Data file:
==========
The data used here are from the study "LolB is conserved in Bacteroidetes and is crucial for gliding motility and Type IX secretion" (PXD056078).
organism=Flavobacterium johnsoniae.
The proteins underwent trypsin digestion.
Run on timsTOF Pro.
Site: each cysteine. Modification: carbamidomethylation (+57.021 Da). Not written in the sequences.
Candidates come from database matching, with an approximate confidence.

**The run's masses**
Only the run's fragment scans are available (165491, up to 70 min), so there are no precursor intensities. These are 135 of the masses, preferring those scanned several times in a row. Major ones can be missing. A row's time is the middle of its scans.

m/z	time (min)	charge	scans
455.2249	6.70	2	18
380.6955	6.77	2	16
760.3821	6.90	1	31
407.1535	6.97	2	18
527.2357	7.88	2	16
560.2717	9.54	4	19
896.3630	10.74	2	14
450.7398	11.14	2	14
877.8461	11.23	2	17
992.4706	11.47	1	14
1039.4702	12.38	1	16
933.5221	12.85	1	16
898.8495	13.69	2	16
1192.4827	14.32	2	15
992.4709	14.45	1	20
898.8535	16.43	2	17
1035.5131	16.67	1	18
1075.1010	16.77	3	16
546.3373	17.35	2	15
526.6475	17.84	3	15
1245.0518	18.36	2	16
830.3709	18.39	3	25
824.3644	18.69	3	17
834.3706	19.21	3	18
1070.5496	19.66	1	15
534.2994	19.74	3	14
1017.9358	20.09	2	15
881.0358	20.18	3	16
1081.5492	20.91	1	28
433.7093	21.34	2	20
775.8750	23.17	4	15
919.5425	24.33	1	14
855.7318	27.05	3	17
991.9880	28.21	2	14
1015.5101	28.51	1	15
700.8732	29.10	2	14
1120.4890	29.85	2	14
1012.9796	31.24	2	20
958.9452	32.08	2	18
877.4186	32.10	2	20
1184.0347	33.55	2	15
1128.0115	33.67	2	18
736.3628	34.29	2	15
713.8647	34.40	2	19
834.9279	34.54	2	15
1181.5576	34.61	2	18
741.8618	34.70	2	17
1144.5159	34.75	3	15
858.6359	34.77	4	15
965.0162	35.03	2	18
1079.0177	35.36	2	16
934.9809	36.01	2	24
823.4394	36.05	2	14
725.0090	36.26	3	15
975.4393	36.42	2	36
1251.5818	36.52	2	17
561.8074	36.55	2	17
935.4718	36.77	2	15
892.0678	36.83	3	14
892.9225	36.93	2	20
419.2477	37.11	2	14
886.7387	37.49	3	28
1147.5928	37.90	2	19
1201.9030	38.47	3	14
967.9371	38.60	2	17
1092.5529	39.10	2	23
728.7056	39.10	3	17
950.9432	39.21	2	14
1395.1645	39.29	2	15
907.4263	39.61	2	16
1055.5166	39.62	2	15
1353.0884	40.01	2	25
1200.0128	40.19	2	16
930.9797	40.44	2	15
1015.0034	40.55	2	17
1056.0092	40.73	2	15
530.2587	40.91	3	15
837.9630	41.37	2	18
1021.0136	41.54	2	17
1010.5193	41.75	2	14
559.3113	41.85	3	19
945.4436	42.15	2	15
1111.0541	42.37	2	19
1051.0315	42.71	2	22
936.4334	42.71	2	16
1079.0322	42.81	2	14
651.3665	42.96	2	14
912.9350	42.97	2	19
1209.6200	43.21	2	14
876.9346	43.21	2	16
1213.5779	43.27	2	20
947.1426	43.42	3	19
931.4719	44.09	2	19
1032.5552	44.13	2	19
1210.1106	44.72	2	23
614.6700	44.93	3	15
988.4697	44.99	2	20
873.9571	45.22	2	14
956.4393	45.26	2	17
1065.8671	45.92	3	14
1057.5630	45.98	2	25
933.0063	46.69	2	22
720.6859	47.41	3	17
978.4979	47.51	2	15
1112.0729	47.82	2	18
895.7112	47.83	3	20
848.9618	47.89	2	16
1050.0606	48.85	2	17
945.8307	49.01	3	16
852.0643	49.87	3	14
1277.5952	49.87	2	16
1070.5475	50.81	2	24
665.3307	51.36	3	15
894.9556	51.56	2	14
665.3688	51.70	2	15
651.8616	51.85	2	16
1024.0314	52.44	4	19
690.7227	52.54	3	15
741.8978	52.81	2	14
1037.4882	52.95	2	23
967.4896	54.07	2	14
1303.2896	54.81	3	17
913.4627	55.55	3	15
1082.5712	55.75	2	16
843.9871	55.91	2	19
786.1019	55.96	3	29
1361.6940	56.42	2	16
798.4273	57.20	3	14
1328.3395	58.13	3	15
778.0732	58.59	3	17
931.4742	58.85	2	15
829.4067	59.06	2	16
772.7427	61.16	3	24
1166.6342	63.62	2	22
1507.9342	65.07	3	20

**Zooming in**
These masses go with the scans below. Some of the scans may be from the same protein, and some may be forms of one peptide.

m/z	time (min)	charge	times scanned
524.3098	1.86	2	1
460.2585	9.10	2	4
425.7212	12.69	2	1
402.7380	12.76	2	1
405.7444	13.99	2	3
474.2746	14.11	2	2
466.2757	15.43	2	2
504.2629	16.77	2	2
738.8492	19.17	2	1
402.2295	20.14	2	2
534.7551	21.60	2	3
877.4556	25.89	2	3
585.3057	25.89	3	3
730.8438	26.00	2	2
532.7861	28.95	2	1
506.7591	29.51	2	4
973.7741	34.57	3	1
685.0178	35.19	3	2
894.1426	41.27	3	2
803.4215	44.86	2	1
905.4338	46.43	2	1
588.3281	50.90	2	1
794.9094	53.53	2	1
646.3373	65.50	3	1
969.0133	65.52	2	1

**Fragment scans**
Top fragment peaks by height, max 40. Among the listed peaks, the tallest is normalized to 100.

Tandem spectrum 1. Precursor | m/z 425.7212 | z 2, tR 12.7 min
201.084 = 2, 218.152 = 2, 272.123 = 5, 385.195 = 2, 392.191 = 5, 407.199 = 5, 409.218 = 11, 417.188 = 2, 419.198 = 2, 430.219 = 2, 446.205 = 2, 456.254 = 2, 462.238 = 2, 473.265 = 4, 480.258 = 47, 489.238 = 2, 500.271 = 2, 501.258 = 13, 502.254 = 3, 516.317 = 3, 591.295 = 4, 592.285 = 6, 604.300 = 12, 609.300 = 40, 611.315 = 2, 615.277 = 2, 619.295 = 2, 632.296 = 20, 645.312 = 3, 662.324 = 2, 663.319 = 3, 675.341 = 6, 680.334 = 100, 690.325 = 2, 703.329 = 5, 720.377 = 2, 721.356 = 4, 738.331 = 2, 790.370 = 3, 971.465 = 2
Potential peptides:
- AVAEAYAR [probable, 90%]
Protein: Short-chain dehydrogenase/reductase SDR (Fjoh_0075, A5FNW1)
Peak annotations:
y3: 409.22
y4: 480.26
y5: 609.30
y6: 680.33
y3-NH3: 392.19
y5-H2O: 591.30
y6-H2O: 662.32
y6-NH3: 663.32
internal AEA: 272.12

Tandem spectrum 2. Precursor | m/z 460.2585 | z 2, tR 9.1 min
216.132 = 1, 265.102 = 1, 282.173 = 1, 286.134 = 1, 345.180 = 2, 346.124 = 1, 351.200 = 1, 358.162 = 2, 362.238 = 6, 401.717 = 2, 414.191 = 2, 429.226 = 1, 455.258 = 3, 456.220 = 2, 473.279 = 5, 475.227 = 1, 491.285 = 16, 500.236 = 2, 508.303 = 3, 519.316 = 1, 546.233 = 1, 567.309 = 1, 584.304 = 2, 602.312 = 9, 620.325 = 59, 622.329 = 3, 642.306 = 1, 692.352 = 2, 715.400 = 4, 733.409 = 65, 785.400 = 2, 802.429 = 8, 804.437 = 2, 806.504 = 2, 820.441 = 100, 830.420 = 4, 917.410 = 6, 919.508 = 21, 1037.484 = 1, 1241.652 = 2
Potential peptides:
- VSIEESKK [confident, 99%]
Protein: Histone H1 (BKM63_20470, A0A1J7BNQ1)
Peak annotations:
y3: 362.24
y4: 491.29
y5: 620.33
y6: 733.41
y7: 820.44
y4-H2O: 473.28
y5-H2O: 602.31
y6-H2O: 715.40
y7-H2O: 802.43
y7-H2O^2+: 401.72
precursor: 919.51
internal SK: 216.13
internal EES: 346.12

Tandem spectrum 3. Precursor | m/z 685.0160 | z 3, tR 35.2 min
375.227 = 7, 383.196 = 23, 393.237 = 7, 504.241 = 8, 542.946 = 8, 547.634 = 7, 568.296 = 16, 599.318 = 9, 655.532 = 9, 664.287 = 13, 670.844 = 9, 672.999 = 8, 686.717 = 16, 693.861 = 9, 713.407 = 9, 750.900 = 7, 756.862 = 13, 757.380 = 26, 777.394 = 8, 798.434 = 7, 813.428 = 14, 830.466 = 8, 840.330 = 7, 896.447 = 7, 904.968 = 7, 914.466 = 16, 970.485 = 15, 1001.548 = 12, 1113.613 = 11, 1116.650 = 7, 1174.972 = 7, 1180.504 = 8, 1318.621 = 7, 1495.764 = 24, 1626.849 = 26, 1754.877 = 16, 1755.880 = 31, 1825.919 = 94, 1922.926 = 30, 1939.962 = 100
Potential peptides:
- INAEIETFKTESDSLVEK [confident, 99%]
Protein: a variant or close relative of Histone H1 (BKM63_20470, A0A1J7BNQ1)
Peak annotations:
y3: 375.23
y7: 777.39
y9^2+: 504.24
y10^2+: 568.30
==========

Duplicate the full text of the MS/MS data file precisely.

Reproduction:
The data used here are from the study "LolB is conserved in Bacteroidetes and is crucial for gliding motility and Type IX secretion" (PXD056078).
organism=Flavobacterium johnsoniae.
The proteins underwent trypsin digestion.
Run on timsTOF Pro.
Site: each cysteine. Modification: carbamidomethylation (+57.021 Da). Not written in the sequences.
Candidates come from database matching, with an approximate confidence.

**The run's masses**
Only the run's fragment scans are available (165491, up to 70 min), so there are no precursor intensities. These are 135 of the masses, preferring those scanned several times in a row. Major ones can be missing. A row's time is the middle of its scans.

m/z	time (min)	charge	scans
455.2249	6.70	2	18
380.6955	6.77	2	16
760.3821	6.90	1	31
407.1535	6.97	2	18
527.2357	7.88	2	16
560.2717	9.54	4	19
896.3630	10.74	2	14
450.7398	11.14	2	14
877.8461	11.23	2	17
992.4706	11.47	1	14
1039.4702	12.38	1	16
933.5221	12.85	1	16
898.8495	13.69	2	16
1192.4827	14.32	2	15
992.4709	14.45	1	20
898.8535	16.43	2	17
1035.5131	16.67	1	18
1075.1010	16.77	3	16
546.3373	17.35	2	15
526.6475	17.84	3	15
1245.0518	18.36	2	16
830.3709	18.39	3	25
824.3644	18.69	3	17
834.3706	19.21	3	18
1070.5496	19.66	1	15
534.2994	19.74	3	14
1017.9358	20.09	2	15
881.0358	20.18	3	16
1081.5492	20.91	1	28
433.7093	21.34	2	20
775.8750	23.17	4	15
919.5425	24.33	1	14
855.7318	27.05	3	17
991.9880	28.21	2	14
1015.5101	28.51	1	15
700.8732	29.10	2	14
1120.4890	29.85	2	14
1012.9796	31.24	2	20
958.9452	32.08	2	18
877.4186	32.10	2	20
1184.0347	33.55	2	15
1128.0115	33.67	2	18
736.3628	34.29	2	15
713.8647	34.40	2	19
834.9279	34.54	2	15
1181.5576	34.61	2	18
741.8618	34.70	2	17
1144.5159	34.75	3	15
858.6359	34.77	4	15
965.0162	35.03	2	18
1079.0177	35.36	2	16
934.9809	36.01	2	24
823.4394	36.05	2	14
725.0090	36.26	3	15
975.4393	36.42	2	36
1251.5818	36.52	2	17
561.8074	36.55	2	17
935.4718	36.77	2	15
892.0678	36.83	3	14
892.9225	36.93	2	20
419.2477	37.11	2	14
886.7387	37.49	3	28
1147.5928	37.90	2	19
1201.9030	38.47	3	14
967.9371	38.60	2	17
1092.5529	39.10	2	23
728.7056	39.10	3	17
950.9432	39.21	2	14
1395.1645	39.29	2	15
907.4263	39.61	2	16
1055.5166	39.62	2	15
1353.0884	40.01	2	25
1200.0128	40.19	2	16
930.9797	40.44	2	15
1015.0034	40.55	2	17
1056.0092	40.73	2	15
530.2587	40.91	3	15
837.9630	41.37	2	18
1021.0136	41.54	2	17
1010.5193	41.75	2	14
559.3113	41.85	3	19
945.4436	42.15	2	15
1111.0541	42.37	2	19
1051.0315	42.71	2	22
936.4334	42.71	2	16
1079.0322	42.81	2	14
651.3665	42.96	2	14
912.9350	42.97	2	19
1209.6200	43.21	2	14
876.9346	43.21	2	16
1213.5779	43.27	2	20
947.1426	43.42	3	19
931.4719	44.09	2	19
1032.5552	44.13	2	19
1210.1106	44.72	2	23
614.6700	44.93	3	15
988.4697	44.99	2	20
873.9571	45.22	2	14
956.4393	45.26	2	17
1065.8671	45.92	3	14
1057.5630	45.98	2	25
933.0063	46.69	2	22
720.6859	47.41	3	17
978.4979	47.51	2	15
1112.0729	47.82	2	18
895.7112	47.83	3	20
848.9618	47.89	2	16
1050.0606	48.85	2	17
945.8307	49.01	3	16
852.0643	49.87	3	14
1277.5952	49.87	2	16
1070.5475	50.81	2	24
665.3307	51.36	3	15
894.9556	51.56	2	14
665.3688	51.70	2	15
651.8616	51.85	2	16
1024.0314	52.44	4	19
690.7227	52.54	3	15
741.8978	52.81	2	14
1037.4882	52.95	2	23
967.4896	54.07	2	14
1303.2896	54.81	3	17
913.4627	55.55	3	15
1082.5712	55.75	2	16
843.9871	55.91	2	19
786.1019	55.96	3	29
1361.6940	56.42	2	16
798.4273	57.20	3	14
1328.3395	58.13	3	15
778.0732	58.59	3	17
931.4742	58.85	2	15
829.4067	59.06	2	16
772.7427	61.16	3	24
1166.6342	63.62	2	22
1507.9342	65.07	3	20

**Zooming in**
These masses go with the scans below. Some of the scans may be from the same protein, and some may be forms of one peptide.

m/z	time (min)	charge	times scanned
524.3098	1.86	2	1
460.2585	9.10	2	4
425.7212	12.69	2	1
402.7380	12.76	2	1
405.7444	13.99	2	3
474.2746	14.11	2	2
466.2757	15.43	2	2
504.2629	16.77	2	2
738.8492	19.17	2	1
402.2295	20.14	2	2
534.7551	21.60	2	3
877.4556	25.89	2	3
585.3057	25.89	3	3
730.8438	26.00	2	2
532.7861	28.95	2	1
506.7591	29.51	2	4
973.7741	34.57	3	1
685.0178	35.19	3	2
894.1426	41.27	3	2
803.4215	44.86	2	1
905.4338	46.43	2	1
588.3281	50.90	2	1
794.9094	53.53	2	1
646.3373	65.50	3	1
969.0133	65.52	2	1

**Fragment scans**
Top fragment peaks by height, max 40. Among the listed peaks, the tallest is normalized to 100.

Tandem spectrum 1. Precursor | m/z 425.7212 | z 2, tR 12.7 min
201.084 = 2, 218.152 = 2, 272.123 = 5, 385.195 = 2, 392.191 = 5, 407.199 = 5, 409.218 = 11, 417.188 = 2, 419.198 = 2, 430.219 = 2, 446.205 = 2, 456.254 = 2, 462.238 = 2, 473.265 = 4, 480.258 = 47, 489.238 = 2, 500.271 = 2, 501.258 = 13, 502.254 = 3, 516.317 = 3, 591.295 = 4, 592.285 = 6, 604.300 = 12, 609.300 = 40, 611.315 = 2, 615.277 = 2, 619.295 = 2, 632.296 = 20, 645.312 = 3, 662.324 = 2, 663.319 = 3, 675.341 = 6, 680.334 = 100, 690.325 = 2, 703.329 = 5, 720.377 = 2, 721.356 = 4, 738.331 = 2, 790.370 = 3, 971.465 = 2
Potential peptides:
- AVAEAYAR [probable, 90%]
Protein: Short-chain dehydrogenase/reductase SDR (Fjoh_0075, A5FNW1)
Peak annotations:
y3: 409.22
y4: 480.26
y5: 609.30
y6: 680.33
y3-NH3: 392.19
y5-H2O: 591.30
y6-H2O: 662.32
y6-NH3: 663.32
internal AEA: 272.12

Tandem spectrum 2. Precursor | m/z 460.2585 | z 2, tR 9.1 min
216.132 = 1, 265.102 = 1, 282.173 = 1, 286.134 = 1, 345.180 = 2, 346.124 = 1, 351.200 = 1, 358.162 = 2, 362.238 = 6, 401.717 = 2, 414.191 = 2, 429.226 = 1, 455.258 = 3, 456.220 = 2, 473.279 = 5, 475.227 = 1, 491.285 = 16, 500.236 = 2, 508.303 = 3, 519.316 = 1, 546.233 = 1, 567.309 = 1, 584.304 = 2, 602.312 = 9, 620.325 = 59, 622.329 = 3, 642.306 = 1, 692.352 = 2, 715.400 = 4, 733.409 = 65, 785.400 = 2, 802.429 = 8, 804.437 = 2, 806.504 = 2, 820.441 = 100, 830.420 = 4, 917.410 = 6, 919.508 = 21, 1037.484 = 1, 1241.652 = 2
Potential peptides:
- VSIEESKK [confident, 99%]
Protein: Histone H1 (BKM63_20470, A0A1J7BNQ1)
Peak annotations:
y3: 362.24
y4: 491.29
y5: 620.33
y6: 733.41
y7: 820.44
y4-H2O: 473.28
y5-H2O: 602.31
y6-H2O: 715.40
y7-H2O: 802.43
y7-H2O^2+: 401.72
precursor: 919.51
internal SK: 216.13
internal EES: 346.12

Tandem spectrum 3. Precursor | m/z 685.0160 | z 3, tR 35.2 min
375.227 = 7, 383.196 = 23, 393.237 = 7, 504.241 = 8, 542.946 = 8, 547.634 = 7, 568.296 = 16, 599.318 = 9, 655.532 = 9, 664.287 = 13, 670.844 = 9, 672.999 = 8, 686.717 = 16, 693.861 = 9, 713.407 = 9, 750.900 = 7, 756.862 = 13, 757.380 = 26, 777.394 = 8, 798.434 = 7, 813.428 = 14, 830.466 = 8, 840.330 = 7, 896.447 = 7, 904.968 = 7, 914.466 = 16, 970.485 = 15, 1001.548 = 12, 1113.613 = 11, 1116.650 = 7, 1174.972 = 7, 1180.504 = 8, 1318.621 = 7, 1495.764 = 24, 1626.849 = 26, 1754.877 = 16, 1755.880 = 31, 1825.919 = 94, 1922.926 = 30, 1939.962 = 100
Potential peptides:
- INAEIETFKTESDSLVEK [confident, 99%]
Protein: a variant or close relative of Histone H1 (BKM63_20470, A0A1J7BNQ1)
Peak annotations:
y3: 375.23
y7: 777.39
y9^2+: 504.24
y10^2+: 568.30